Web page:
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  15. I've been playing this game for a while now and thought I make some comments.

    Firstly, the manual leaves something to be desired.
    There is no pictures, only descriptions of the various screens.
    Radiation is not explained - how it works and how you can heal it. One of my guys were the victim of radiation, but my medic was not able (or nor skilled or lucky enough?) to heal him. He did not take any more damage while walking inside a complex, so I forgot about him while traveling back to base and he died on the way. I assume he could have been treated in the sickbay if I'd kept him alive?

    I found a reference site that makes the tables for all the items you can buy easier to read - http://pastebin.com/mvVcREQg.

    I've seen people advicing that you should wait with completing missions to get more money. Personally I think that it's better to complete the easy ones ASAP to train up your characters as much as possible, since better stats and skills help.

    Apart from completing missions, the best way to earn money is to board pirate ships. Spying on high tech worlds may sometimes yield a nice amount of money, but has a high risk of hostile encounters. Scientific surveys have a smaller chance of encounters, but the profits are rather pitiful. Trading is for the really desperate - only worth it to find planets that sell fuel.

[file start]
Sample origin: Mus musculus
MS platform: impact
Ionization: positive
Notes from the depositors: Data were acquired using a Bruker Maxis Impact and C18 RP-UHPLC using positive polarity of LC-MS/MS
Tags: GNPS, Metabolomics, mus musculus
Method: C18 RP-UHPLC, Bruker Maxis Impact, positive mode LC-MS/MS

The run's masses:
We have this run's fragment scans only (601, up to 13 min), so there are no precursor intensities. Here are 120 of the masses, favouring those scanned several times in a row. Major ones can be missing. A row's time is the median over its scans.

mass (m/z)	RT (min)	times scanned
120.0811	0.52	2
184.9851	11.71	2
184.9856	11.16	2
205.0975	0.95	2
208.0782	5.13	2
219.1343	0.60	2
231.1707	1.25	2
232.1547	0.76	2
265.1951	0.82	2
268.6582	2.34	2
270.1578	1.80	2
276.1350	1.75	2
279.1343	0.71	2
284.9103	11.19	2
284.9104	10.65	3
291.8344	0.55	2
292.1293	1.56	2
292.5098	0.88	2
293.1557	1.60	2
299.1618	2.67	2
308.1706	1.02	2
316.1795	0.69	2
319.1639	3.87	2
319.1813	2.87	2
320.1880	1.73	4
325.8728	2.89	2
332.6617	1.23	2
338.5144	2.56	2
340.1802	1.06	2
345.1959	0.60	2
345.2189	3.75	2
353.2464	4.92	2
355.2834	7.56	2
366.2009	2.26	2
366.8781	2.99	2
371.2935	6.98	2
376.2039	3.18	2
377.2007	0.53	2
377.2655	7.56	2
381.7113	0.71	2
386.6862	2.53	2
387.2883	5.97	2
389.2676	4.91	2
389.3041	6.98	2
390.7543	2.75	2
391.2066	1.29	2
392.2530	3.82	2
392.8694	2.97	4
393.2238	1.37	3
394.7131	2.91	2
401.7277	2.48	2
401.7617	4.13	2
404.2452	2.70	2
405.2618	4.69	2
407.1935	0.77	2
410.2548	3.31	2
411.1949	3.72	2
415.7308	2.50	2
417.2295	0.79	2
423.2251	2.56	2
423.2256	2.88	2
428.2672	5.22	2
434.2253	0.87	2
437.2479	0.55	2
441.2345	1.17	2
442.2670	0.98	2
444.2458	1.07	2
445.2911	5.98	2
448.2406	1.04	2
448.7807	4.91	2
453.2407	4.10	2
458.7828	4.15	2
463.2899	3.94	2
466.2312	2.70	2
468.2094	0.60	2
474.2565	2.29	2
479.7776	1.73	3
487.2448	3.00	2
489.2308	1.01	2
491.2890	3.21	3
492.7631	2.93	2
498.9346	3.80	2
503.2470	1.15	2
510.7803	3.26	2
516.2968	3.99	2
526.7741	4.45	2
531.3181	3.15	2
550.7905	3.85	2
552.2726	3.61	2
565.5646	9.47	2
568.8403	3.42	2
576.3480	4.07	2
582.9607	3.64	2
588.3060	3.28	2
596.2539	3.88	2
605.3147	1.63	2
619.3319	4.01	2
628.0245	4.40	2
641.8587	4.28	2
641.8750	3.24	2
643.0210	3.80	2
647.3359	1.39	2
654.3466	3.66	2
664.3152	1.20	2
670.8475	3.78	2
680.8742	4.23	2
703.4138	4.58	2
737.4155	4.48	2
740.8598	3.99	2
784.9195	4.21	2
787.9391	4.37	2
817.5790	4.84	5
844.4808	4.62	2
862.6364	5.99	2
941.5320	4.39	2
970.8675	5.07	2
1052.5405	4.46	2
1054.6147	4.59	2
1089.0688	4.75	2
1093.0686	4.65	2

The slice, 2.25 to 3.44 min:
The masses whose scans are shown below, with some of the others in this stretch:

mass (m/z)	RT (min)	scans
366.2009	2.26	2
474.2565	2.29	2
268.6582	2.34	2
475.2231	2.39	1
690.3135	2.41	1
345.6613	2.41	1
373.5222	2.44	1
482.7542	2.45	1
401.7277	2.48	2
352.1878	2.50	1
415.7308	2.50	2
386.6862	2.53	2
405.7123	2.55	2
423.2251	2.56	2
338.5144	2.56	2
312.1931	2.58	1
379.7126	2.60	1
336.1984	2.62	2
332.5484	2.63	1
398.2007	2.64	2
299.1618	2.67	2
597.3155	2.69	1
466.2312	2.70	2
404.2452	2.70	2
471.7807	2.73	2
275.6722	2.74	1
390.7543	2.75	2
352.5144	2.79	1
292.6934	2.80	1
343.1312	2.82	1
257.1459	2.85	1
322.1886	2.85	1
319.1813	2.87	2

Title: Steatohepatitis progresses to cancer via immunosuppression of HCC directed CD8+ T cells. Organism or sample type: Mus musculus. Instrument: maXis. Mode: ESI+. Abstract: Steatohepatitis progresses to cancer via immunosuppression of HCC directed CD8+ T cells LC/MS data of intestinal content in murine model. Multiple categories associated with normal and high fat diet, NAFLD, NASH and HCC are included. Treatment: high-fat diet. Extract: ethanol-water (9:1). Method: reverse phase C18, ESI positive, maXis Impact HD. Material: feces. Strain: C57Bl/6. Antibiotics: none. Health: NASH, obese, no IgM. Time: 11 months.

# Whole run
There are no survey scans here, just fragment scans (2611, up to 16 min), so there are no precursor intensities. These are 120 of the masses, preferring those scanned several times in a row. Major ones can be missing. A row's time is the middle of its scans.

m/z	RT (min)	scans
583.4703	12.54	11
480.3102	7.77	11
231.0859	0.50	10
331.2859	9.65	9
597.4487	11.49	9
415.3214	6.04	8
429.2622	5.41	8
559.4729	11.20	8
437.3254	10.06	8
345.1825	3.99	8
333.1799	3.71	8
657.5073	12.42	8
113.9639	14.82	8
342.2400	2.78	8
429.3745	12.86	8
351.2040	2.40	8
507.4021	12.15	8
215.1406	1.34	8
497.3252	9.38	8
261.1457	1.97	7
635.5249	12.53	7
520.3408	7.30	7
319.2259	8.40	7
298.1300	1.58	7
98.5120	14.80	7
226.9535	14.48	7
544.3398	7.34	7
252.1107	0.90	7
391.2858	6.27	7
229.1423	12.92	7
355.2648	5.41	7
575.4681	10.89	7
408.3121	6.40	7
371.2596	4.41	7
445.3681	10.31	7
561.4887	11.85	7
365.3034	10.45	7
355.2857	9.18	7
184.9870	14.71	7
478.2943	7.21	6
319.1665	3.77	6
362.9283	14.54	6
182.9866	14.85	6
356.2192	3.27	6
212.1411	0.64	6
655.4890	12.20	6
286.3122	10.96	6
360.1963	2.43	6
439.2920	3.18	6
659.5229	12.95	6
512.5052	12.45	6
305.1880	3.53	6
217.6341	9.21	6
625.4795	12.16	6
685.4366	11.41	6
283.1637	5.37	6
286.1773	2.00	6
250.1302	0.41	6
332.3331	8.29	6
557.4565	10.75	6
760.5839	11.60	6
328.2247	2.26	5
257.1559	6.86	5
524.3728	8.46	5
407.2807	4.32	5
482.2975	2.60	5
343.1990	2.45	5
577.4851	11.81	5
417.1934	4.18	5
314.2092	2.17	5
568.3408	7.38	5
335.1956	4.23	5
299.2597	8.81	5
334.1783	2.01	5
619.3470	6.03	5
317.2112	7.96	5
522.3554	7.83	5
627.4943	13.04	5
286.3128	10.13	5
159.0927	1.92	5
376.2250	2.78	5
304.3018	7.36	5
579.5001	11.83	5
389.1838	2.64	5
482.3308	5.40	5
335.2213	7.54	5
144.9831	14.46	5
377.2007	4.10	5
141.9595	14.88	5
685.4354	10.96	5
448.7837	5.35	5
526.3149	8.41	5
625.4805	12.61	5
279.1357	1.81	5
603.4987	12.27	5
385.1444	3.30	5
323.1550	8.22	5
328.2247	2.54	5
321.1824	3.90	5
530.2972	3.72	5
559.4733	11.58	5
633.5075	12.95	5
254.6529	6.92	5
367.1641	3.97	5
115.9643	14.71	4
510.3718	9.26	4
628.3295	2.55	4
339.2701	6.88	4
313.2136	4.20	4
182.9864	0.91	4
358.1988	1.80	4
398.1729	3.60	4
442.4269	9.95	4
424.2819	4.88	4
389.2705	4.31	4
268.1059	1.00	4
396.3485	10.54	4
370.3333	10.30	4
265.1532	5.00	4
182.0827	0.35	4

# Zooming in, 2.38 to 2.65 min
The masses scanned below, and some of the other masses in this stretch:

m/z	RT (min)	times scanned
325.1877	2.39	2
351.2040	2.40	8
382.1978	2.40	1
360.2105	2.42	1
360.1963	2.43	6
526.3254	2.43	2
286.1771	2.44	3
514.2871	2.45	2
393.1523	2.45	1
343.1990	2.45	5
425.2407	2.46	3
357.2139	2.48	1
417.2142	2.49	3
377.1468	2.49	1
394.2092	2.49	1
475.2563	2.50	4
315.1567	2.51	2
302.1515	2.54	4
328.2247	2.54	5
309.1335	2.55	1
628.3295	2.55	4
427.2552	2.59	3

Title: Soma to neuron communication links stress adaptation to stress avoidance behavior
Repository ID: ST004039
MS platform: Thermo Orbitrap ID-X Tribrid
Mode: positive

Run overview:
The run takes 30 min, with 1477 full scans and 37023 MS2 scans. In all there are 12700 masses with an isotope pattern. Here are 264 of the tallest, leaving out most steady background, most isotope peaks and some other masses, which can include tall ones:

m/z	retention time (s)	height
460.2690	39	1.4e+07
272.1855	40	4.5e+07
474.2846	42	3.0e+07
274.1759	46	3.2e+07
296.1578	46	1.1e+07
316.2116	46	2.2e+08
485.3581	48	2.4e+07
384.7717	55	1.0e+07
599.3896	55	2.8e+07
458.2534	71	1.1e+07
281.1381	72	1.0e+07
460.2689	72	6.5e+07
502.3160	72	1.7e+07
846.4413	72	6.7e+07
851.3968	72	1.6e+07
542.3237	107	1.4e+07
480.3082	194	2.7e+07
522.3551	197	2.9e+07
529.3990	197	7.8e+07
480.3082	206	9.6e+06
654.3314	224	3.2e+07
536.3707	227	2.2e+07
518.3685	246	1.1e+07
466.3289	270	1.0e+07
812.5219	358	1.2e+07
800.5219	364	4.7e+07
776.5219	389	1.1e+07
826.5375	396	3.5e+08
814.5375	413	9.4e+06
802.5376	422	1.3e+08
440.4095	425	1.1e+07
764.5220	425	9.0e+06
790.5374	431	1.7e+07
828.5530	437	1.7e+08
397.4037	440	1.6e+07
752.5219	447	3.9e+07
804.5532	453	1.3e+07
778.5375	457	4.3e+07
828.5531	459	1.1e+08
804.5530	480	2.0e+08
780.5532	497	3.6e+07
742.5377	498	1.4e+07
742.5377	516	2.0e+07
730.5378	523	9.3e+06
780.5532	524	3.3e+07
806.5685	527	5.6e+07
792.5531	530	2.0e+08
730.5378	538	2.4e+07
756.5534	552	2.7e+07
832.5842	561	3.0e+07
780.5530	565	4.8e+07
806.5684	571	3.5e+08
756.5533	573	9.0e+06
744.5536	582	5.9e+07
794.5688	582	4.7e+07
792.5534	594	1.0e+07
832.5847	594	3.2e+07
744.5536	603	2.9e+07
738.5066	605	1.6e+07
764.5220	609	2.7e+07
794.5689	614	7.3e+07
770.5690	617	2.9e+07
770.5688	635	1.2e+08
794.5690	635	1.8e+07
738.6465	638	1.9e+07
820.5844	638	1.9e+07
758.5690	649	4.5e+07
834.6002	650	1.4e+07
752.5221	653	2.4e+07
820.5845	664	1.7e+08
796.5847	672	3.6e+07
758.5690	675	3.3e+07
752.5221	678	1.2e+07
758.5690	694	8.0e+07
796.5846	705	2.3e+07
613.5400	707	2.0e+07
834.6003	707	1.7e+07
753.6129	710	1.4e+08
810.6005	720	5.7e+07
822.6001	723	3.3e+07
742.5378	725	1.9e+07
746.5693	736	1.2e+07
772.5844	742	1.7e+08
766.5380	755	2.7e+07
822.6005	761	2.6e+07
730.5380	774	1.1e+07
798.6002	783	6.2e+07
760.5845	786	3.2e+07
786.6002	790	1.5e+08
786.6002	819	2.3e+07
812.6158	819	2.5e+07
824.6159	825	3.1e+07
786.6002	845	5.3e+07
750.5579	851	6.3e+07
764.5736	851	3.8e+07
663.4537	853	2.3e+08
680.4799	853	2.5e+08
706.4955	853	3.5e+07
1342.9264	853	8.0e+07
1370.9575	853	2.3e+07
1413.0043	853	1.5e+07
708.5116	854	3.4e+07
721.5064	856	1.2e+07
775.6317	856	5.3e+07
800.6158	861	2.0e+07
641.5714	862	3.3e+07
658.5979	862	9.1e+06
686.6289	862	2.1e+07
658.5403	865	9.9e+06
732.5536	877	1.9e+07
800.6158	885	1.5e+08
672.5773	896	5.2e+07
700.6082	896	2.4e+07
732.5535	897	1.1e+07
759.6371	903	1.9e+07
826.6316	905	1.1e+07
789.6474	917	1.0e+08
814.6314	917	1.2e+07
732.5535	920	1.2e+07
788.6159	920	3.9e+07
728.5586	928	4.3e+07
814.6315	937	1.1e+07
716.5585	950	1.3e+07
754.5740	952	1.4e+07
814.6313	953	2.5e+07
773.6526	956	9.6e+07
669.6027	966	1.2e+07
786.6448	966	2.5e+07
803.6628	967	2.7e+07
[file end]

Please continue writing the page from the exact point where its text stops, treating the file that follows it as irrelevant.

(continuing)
You don't get any XP, money or items from squad fights. Instead you lose HP, ammo and risk damaging or destroying equipment. So squad fights outside of boarding ships and exploring "complexes" are not really worth it.

    Apart from space combat (which is more fun than in a game like Starflight) and encounters on planets, there's also the possibility to explore "complexes", like for example other space stations or pirates' hideouts. This is the most CRPG like part of the game and where it is most obvious that this game was made by the same guys that made the Phantasie games.

    All in all a nice game, but the UI is rather clunky. The game appears to have mouse support, but there doesn't seem to be anything to do with the mouse...
    On the plus side the Amiga version that I'm playing has support for using two disk drives.

    I'm surprised the game is not better known, since it's not a bad game. It's not as epic as Starflight or as tactical as Pool of Radiance, but it probably had the largest list of stuff you could buy in any game when it was released. So those who loves spreadsheets should like it.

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  16. What the hell happened to the long message that I posted?!?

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  17. PetrusOctavianus, sometimes blogger put posts into internet customs screening to see if your a spammer or not.